Turkey

Behind Coronavirus Vaccine Success, lies Germany’s Overlooked Institutional Racism

Uğur Şahin became one of the most famous and richest persons in the world on Monday after the news broke out that his coronavirus clinic studies has achieved 90 percent success and his company BioNTech would make the vaccine available as early as the first months of 2021. Şahin’s parents moved to Germany from Turkey in 1969 when he was 4 years old. His life may sound like an immigration success story but there lies an untold institutional racism issue which Germany prefers not to talk about.

Ugur Sahin’s father worked at the Ford factory in Cologne while Sahin attended a German elementary school after growing up in a Turkish speaking home. Citing his lack of German language skills, Ugur’s elementary school teachers wanted place him in Sonderschule where in German education system mentally challenged kids are placed. Ugur’s parents could not object to the decision of the school administration as they did not speak the German language either. A German neighbor of Sahin family whom knew that Ugur was absolutely not mentally challenged at all stepped in to help. And that neighbor rescued Ugur from what later would be called institutional racism. Ugur went on to study medicine and as of yesterday he was acknowledged as one of the most successful scientists in the world. His vaccine would save the humankind from one of the worst pandemics the world ever faced. German media made little mention of his Turkish roots but the institutional racism he faced when he was in elementary school has yet to be told. And Ugur’s case was not an isolated incident at all.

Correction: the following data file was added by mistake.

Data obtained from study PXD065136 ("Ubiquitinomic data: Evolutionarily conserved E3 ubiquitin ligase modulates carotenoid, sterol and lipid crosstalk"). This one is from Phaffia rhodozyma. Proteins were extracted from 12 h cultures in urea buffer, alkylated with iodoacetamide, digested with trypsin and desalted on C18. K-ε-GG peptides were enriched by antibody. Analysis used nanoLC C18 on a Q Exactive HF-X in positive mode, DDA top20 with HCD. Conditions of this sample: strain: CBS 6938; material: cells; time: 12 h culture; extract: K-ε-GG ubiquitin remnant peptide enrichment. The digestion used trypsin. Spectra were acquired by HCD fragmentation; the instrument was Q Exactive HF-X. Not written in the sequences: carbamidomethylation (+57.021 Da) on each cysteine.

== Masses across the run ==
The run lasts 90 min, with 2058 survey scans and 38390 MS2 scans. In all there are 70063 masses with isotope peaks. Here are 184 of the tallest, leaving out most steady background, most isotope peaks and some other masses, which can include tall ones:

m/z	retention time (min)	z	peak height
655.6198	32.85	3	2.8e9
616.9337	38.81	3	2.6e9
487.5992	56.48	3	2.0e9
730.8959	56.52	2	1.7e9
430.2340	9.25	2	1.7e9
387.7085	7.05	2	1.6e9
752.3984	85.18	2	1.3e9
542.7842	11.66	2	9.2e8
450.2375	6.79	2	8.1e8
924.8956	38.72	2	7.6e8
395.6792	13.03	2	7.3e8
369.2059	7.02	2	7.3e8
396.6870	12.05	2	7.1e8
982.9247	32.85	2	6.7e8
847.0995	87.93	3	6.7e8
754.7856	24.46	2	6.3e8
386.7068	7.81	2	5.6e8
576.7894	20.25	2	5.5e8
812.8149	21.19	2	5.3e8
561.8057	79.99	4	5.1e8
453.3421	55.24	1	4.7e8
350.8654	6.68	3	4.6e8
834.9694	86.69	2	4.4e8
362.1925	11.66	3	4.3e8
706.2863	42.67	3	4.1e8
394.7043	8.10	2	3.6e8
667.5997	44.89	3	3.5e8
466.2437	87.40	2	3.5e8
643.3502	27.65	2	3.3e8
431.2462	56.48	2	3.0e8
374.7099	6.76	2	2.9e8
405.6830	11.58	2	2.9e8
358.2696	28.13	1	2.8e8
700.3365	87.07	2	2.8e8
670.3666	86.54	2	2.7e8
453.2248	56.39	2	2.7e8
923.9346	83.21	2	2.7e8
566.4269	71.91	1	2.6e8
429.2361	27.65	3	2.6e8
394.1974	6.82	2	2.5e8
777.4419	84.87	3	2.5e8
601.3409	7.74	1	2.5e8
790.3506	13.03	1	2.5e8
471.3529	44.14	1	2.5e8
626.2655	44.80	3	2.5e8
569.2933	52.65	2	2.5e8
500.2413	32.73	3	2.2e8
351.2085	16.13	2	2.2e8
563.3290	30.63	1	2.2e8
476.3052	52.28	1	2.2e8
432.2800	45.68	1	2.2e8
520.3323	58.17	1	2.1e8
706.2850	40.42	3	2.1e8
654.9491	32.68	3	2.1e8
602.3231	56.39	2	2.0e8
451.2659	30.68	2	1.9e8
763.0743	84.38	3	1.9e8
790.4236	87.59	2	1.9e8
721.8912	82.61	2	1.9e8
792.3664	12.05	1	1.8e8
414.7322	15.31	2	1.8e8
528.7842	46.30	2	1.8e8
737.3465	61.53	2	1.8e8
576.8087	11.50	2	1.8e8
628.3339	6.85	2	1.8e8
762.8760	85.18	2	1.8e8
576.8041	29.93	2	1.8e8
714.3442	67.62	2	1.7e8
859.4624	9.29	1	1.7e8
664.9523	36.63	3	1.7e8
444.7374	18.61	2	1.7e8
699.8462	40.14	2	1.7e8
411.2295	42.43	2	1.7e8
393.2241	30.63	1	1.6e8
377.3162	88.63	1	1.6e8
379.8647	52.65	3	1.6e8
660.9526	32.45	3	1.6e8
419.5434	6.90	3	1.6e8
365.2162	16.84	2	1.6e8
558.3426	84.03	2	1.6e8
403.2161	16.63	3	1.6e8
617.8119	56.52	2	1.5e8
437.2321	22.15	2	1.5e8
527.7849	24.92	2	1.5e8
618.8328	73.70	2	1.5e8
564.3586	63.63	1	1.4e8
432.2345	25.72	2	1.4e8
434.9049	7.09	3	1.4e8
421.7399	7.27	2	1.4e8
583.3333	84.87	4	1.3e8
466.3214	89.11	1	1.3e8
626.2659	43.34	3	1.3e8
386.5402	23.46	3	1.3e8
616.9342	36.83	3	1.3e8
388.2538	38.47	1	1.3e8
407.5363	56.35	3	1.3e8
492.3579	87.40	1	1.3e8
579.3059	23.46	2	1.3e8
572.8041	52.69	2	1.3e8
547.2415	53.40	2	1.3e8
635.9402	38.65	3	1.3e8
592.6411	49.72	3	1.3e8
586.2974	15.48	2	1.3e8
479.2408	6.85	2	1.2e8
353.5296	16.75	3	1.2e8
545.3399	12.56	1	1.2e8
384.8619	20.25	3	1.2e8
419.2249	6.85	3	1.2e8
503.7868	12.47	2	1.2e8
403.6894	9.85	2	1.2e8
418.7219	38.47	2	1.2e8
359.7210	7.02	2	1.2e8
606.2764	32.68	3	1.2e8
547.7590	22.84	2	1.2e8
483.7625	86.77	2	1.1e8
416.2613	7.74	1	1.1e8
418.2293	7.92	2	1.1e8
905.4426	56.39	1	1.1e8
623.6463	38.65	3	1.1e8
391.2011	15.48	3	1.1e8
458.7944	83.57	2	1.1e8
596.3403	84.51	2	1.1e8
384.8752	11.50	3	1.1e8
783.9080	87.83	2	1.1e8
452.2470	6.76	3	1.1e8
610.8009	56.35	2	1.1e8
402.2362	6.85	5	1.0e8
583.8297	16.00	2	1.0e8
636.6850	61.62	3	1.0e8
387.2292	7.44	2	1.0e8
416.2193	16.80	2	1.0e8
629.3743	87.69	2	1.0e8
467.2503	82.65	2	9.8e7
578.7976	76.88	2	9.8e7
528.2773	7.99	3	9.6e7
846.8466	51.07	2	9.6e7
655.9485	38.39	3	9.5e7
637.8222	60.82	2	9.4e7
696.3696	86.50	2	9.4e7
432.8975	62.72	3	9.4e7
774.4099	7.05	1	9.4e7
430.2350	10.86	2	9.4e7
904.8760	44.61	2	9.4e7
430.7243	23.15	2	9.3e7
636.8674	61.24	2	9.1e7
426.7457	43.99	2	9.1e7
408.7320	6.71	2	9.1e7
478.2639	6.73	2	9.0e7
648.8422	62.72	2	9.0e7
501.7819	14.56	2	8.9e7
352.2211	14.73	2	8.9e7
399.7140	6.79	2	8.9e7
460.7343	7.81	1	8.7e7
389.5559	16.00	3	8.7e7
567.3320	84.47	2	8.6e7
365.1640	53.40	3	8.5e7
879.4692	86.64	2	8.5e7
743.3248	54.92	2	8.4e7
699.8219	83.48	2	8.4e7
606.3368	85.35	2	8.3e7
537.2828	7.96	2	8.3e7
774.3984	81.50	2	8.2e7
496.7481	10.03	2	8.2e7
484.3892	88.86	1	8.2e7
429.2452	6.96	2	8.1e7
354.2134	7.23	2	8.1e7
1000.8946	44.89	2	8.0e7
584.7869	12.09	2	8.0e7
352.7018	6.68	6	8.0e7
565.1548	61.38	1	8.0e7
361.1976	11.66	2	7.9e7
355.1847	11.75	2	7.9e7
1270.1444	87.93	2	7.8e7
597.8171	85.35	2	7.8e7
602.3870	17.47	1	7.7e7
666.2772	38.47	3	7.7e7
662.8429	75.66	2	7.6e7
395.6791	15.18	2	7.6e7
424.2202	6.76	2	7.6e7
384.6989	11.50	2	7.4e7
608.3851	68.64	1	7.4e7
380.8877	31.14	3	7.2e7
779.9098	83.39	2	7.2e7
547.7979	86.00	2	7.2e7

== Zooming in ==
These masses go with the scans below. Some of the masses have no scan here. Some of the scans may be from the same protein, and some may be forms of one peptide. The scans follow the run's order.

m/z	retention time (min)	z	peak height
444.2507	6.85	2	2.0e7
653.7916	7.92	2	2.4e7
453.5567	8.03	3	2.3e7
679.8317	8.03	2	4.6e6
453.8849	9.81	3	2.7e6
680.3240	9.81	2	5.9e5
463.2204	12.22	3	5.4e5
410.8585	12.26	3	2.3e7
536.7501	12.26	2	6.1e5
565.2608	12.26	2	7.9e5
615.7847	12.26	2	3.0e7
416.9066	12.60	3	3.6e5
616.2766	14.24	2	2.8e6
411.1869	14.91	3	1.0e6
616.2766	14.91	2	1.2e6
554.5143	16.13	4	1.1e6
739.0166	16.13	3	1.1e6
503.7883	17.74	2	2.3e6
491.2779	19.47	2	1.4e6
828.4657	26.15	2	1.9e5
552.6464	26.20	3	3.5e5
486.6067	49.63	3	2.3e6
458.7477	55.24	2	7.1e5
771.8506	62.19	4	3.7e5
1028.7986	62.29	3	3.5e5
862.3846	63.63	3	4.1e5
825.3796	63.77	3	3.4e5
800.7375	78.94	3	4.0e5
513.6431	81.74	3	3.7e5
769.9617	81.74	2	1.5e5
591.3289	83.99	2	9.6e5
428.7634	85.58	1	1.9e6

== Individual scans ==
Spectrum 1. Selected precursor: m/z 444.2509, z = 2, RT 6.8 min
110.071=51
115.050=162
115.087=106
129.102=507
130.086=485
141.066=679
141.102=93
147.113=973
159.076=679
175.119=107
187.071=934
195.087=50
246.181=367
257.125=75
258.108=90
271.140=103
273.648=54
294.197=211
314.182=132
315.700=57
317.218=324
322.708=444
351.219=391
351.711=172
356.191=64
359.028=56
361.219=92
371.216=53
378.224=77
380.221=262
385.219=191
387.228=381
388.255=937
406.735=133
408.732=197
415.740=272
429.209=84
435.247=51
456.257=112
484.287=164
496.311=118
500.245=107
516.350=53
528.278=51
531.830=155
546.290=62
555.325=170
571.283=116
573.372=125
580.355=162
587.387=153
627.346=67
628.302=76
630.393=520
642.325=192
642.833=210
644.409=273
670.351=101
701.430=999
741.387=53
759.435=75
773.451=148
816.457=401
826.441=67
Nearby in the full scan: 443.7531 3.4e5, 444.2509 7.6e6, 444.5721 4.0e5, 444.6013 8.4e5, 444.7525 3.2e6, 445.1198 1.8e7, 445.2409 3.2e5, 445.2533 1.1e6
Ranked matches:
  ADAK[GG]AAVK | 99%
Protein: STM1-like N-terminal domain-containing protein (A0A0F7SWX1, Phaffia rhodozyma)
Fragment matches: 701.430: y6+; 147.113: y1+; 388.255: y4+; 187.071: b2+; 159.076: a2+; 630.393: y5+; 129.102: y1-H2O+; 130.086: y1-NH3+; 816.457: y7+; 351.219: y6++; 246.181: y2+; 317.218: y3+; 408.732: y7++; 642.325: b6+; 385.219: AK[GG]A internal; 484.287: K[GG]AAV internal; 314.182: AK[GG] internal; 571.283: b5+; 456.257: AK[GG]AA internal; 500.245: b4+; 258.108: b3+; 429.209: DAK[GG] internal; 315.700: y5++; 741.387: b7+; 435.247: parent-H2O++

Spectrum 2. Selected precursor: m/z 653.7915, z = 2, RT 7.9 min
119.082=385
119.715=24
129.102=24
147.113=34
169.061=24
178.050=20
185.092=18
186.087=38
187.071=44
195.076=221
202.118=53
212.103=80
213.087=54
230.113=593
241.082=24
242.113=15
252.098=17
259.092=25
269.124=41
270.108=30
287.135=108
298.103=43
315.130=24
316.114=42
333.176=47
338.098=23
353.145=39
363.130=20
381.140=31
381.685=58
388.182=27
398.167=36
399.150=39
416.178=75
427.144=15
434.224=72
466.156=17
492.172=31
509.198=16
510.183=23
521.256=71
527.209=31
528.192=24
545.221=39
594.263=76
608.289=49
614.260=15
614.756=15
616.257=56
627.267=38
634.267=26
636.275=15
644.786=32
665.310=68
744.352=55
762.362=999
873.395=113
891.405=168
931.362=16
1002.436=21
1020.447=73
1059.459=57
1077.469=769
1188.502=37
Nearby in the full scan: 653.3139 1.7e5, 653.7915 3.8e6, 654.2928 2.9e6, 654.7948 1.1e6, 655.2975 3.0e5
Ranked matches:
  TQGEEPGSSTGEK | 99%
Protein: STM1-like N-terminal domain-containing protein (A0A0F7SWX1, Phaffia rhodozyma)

Since the 1960s, more than 3 million Turkish people have immigrated to Germany in search for better a financial life. But Deutsche Mark had strings attached to it. Thousands of Turkish-descend kids face racism in Germany in every single aspect of life. Renown Turkish-German lawyer Mehmet Daimaguler has also faced exactly same racist attitude as Ugur Sahin when he was in elementary school. Daimaguler’s teacher wanted to place him in a school where kids with learning disabilities attend. He also manage to overcome the racism and ended up studying law in prestigious Harvard. German authorities overlook the issue as Turks and Muslims in the country are the only groups whom exclusively face the issue. Ugur Sahin and Mehmet Daimaguler have been two lucky individuals whom have been saved by conscientious neighbors. But German factories are full of Turkish employees whom could went on to have college education and live successful lives.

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